* Travel to See Your Finished Sketchbook + Sample Sweet Treats from Momofuku Milk Bar Brooklyn in Williamsburg
Sunday, April 22

For full details, and to learn about Curious Jane Weekend Workshops, too, (at the CJ work space, and very fun!), hop on over to the CJ site.

For more on the camp and its founder, Samantha Razook Murphy, read my interview with her….

Hope to see your girls (with a friend or sibling) there this winter!

 

 

Love, Loss, and What I Learned

M. with Pa Pa

Pa Pa and me.

As parents, we’re constantly self-critiquing: How could I be doing better? Why can’t I be more patient? Why did I say that stupid thing I said, and will it land my kid in therapy?

I’ve been giving that a lot of thought over the last few days. My grandfather — at age 98! — passed away last weekend and we had to make a quick trip home to Texas for the funeral.

Members of my family sat down with the pastor at my grandparents’ church in the days prior to share memories of him — the personality traits and characteristics that stood out over a lifetime — and those were part of the service.

Death and funerals put life in sharp relief. And at a time when I’m mulling many things over — trying to look at things in my life with a fresh eye — it was grounding to hear the details that stood out about my grandfather. I knew those personality traits, too, of course, but I hadn’t thought about them in a long time, and I’d never examined them through the lens of parenthood.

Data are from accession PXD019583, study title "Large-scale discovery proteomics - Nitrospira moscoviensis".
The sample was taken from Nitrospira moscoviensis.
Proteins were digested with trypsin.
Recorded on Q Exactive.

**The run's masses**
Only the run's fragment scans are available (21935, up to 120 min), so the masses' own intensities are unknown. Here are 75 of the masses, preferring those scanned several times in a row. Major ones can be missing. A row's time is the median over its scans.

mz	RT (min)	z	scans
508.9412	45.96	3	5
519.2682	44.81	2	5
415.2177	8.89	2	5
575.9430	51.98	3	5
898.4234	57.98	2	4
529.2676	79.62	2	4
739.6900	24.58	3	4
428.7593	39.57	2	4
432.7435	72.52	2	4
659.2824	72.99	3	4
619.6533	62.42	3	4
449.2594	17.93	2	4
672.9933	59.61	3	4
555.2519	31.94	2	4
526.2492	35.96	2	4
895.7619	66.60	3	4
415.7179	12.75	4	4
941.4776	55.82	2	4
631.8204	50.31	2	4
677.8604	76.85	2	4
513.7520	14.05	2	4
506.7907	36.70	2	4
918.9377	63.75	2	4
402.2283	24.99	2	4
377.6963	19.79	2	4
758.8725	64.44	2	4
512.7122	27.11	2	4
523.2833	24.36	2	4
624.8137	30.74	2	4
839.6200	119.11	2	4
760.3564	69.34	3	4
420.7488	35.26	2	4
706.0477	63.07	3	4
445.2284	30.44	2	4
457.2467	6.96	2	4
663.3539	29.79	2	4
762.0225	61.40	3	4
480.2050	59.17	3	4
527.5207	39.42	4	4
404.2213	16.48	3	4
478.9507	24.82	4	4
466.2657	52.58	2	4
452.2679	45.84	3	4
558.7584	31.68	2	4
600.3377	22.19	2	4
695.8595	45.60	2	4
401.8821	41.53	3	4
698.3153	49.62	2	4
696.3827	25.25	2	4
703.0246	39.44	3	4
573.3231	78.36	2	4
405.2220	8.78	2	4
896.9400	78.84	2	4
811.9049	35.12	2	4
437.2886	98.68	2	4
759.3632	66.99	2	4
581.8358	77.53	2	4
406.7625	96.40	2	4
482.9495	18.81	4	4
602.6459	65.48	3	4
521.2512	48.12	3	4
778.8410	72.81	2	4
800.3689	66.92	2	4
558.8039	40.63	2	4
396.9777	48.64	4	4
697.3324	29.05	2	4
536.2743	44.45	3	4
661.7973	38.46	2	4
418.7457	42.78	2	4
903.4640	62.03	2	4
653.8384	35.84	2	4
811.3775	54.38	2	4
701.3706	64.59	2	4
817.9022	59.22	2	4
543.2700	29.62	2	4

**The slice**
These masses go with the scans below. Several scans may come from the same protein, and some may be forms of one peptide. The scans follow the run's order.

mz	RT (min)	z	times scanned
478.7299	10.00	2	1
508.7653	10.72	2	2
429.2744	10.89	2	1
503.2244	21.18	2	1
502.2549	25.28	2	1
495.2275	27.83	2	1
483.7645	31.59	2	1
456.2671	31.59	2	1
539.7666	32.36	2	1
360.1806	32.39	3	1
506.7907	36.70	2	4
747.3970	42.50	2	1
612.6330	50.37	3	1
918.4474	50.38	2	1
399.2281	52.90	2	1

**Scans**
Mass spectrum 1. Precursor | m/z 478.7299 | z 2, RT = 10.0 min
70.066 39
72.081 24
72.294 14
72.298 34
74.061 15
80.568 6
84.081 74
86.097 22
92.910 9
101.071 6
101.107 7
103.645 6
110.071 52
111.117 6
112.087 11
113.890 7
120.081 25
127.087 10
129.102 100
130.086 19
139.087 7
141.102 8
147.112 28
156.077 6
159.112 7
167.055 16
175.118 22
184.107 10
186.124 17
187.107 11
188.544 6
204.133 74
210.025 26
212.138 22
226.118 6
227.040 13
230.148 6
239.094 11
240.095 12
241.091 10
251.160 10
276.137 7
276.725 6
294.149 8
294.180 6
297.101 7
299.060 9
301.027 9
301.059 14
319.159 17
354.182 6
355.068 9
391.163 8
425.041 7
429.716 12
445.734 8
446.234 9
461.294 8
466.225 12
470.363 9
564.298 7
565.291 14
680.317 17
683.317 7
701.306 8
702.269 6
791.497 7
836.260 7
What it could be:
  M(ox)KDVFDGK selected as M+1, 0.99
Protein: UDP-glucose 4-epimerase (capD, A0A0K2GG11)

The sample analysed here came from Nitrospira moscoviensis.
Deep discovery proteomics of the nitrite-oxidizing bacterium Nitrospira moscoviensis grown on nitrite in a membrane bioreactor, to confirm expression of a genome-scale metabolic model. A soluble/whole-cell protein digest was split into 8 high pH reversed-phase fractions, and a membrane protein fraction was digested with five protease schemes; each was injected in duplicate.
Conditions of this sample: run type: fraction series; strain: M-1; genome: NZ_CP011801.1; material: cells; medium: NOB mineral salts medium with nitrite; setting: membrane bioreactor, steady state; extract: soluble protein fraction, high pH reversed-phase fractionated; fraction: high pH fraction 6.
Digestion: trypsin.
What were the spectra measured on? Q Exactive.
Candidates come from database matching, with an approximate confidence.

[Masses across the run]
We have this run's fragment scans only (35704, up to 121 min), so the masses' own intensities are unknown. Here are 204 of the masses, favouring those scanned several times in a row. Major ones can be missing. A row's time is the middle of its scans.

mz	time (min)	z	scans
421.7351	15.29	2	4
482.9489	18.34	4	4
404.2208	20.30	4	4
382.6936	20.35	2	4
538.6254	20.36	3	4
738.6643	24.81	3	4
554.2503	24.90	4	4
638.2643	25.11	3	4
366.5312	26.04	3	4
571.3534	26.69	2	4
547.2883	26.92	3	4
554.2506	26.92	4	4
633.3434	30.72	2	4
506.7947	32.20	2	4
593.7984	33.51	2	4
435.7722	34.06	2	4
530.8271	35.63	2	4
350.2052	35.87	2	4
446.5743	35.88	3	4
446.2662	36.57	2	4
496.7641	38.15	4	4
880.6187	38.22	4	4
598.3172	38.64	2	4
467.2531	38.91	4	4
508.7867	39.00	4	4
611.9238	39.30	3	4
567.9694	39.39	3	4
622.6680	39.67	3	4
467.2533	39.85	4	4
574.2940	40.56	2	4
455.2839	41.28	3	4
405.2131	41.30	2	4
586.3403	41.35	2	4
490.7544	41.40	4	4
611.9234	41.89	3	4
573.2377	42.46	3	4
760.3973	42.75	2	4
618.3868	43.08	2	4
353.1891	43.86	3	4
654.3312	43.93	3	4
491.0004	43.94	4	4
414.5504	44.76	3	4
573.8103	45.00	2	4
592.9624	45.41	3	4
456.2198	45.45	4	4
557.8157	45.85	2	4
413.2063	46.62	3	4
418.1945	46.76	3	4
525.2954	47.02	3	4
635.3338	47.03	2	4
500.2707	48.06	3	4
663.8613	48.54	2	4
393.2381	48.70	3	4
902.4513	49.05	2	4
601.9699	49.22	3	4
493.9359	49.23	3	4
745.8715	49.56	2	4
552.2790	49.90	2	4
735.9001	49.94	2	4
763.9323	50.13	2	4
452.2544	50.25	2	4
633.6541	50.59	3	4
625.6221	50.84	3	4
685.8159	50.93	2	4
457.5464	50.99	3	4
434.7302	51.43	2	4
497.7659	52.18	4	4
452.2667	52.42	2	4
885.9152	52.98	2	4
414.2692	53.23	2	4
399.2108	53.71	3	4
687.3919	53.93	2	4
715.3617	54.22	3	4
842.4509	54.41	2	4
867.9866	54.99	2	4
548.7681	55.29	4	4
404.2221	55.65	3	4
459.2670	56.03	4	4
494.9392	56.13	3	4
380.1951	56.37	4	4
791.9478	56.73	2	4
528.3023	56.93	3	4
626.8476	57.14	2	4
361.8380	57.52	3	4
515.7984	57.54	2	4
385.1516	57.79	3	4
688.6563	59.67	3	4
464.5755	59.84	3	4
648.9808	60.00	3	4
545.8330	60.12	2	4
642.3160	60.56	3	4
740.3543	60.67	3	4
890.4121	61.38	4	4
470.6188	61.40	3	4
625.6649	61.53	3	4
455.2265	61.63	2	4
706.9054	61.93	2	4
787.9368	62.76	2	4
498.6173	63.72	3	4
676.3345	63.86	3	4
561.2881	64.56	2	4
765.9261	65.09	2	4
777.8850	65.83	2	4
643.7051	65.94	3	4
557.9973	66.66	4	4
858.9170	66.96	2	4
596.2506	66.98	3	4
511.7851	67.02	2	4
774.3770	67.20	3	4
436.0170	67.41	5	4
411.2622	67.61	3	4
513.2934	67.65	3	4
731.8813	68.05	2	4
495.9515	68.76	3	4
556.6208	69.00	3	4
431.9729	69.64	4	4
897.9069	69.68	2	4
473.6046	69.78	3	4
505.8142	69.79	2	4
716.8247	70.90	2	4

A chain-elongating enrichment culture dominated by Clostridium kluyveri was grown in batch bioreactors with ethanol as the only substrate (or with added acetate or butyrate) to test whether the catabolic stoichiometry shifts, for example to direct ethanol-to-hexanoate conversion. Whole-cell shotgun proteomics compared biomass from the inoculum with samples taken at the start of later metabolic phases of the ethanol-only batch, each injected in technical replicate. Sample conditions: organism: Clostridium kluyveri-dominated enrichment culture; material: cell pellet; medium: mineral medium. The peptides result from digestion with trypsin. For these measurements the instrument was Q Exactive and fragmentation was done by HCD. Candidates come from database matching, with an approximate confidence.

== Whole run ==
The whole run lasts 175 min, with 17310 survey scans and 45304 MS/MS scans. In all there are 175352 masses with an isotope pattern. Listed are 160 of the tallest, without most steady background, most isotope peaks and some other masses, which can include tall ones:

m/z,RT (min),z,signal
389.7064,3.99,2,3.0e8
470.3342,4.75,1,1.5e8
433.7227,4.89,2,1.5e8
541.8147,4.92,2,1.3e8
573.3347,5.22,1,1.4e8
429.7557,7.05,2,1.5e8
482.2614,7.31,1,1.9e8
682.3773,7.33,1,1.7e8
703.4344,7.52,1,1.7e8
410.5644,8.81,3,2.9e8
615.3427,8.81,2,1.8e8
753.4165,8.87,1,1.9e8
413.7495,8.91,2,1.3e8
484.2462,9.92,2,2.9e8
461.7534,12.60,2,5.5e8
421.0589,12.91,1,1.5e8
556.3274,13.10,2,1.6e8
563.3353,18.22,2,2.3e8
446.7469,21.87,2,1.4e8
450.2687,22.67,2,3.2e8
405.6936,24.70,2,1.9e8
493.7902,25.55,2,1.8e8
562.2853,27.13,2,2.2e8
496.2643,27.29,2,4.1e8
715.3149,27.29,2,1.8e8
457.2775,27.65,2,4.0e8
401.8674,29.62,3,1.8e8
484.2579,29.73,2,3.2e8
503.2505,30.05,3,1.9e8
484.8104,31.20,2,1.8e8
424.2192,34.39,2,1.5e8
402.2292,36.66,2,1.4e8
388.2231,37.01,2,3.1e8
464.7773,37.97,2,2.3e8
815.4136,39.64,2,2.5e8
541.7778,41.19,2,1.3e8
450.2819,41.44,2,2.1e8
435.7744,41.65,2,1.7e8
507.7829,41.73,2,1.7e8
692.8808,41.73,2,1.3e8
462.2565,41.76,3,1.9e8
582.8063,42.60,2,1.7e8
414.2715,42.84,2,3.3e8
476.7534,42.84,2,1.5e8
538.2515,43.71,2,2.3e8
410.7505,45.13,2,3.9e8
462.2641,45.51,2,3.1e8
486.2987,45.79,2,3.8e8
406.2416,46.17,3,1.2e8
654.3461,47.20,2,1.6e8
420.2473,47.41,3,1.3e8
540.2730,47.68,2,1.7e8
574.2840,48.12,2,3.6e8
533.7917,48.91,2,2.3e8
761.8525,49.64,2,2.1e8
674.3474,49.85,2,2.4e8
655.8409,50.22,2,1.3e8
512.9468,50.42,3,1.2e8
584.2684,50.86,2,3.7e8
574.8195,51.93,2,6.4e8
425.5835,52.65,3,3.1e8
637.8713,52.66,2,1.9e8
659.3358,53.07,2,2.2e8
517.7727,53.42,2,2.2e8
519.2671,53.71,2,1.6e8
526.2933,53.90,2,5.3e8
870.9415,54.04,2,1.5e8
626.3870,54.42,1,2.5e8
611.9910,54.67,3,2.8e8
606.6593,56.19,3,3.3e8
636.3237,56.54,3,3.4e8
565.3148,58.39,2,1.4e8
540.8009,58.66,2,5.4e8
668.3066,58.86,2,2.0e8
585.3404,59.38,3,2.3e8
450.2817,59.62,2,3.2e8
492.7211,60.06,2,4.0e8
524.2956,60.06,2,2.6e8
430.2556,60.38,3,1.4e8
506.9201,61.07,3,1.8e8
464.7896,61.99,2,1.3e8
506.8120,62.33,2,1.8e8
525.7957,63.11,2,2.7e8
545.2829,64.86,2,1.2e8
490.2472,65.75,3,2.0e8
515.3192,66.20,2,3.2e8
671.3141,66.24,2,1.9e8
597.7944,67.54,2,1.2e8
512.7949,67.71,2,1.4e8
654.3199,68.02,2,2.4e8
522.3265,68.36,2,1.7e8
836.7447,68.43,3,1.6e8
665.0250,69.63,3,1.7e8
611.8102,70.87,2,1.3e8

My grandfather wasn’t perfect — who is? — but he got a lot right. A lot about love and life’s work. He was lavish with praise and affection, and — a child of the Great Depression and a WWII veteran in the U.S. Navy — he possessed a serious, studied work ethic.

And here’s the thing: People will remember what you say and do. Your actions have a long and lasting impact. Here are some things my grandfather taught me — things that I’m going to try to remember with my kids in daily life.

You can’t tell your children too often that you love them and are proud of them. Really. It seems like a no-brainer — DUH, as Magnolia would say dismissively. But just as one negative comment can linger in our minds for years, repeated positive reinforcement lays a solid foundation for self-confidence. — “I’m so proud of you and your accomplishments. You have been such a blessing to our lives.” (Yes, “blessing” his word, and even though I don’t attend church as an adult, I can tell you, it’s pretty uplifting to know that someone who loved me felt and thought *daily* — and was never shy about telling me — that I was a blessing to him. Appreciative tears brimming as I write this.)

Things don’t get done by thinking about doing them, or pondering what to do next. My grandfather was a machinist by trade, and he worked well into his late 70s — a precise, solitary work, very mathematical. He loved it, and by all accounts, continuing to work well past the age of retirement likely helped extend his life. Again — 98! And he was very well and with it until just the last couple of years. He applied his work ethic to all areas of life, though — I want to show my kids the same thing. Be productive, take responsibility, get the job done and be kind to others while you’re doing it.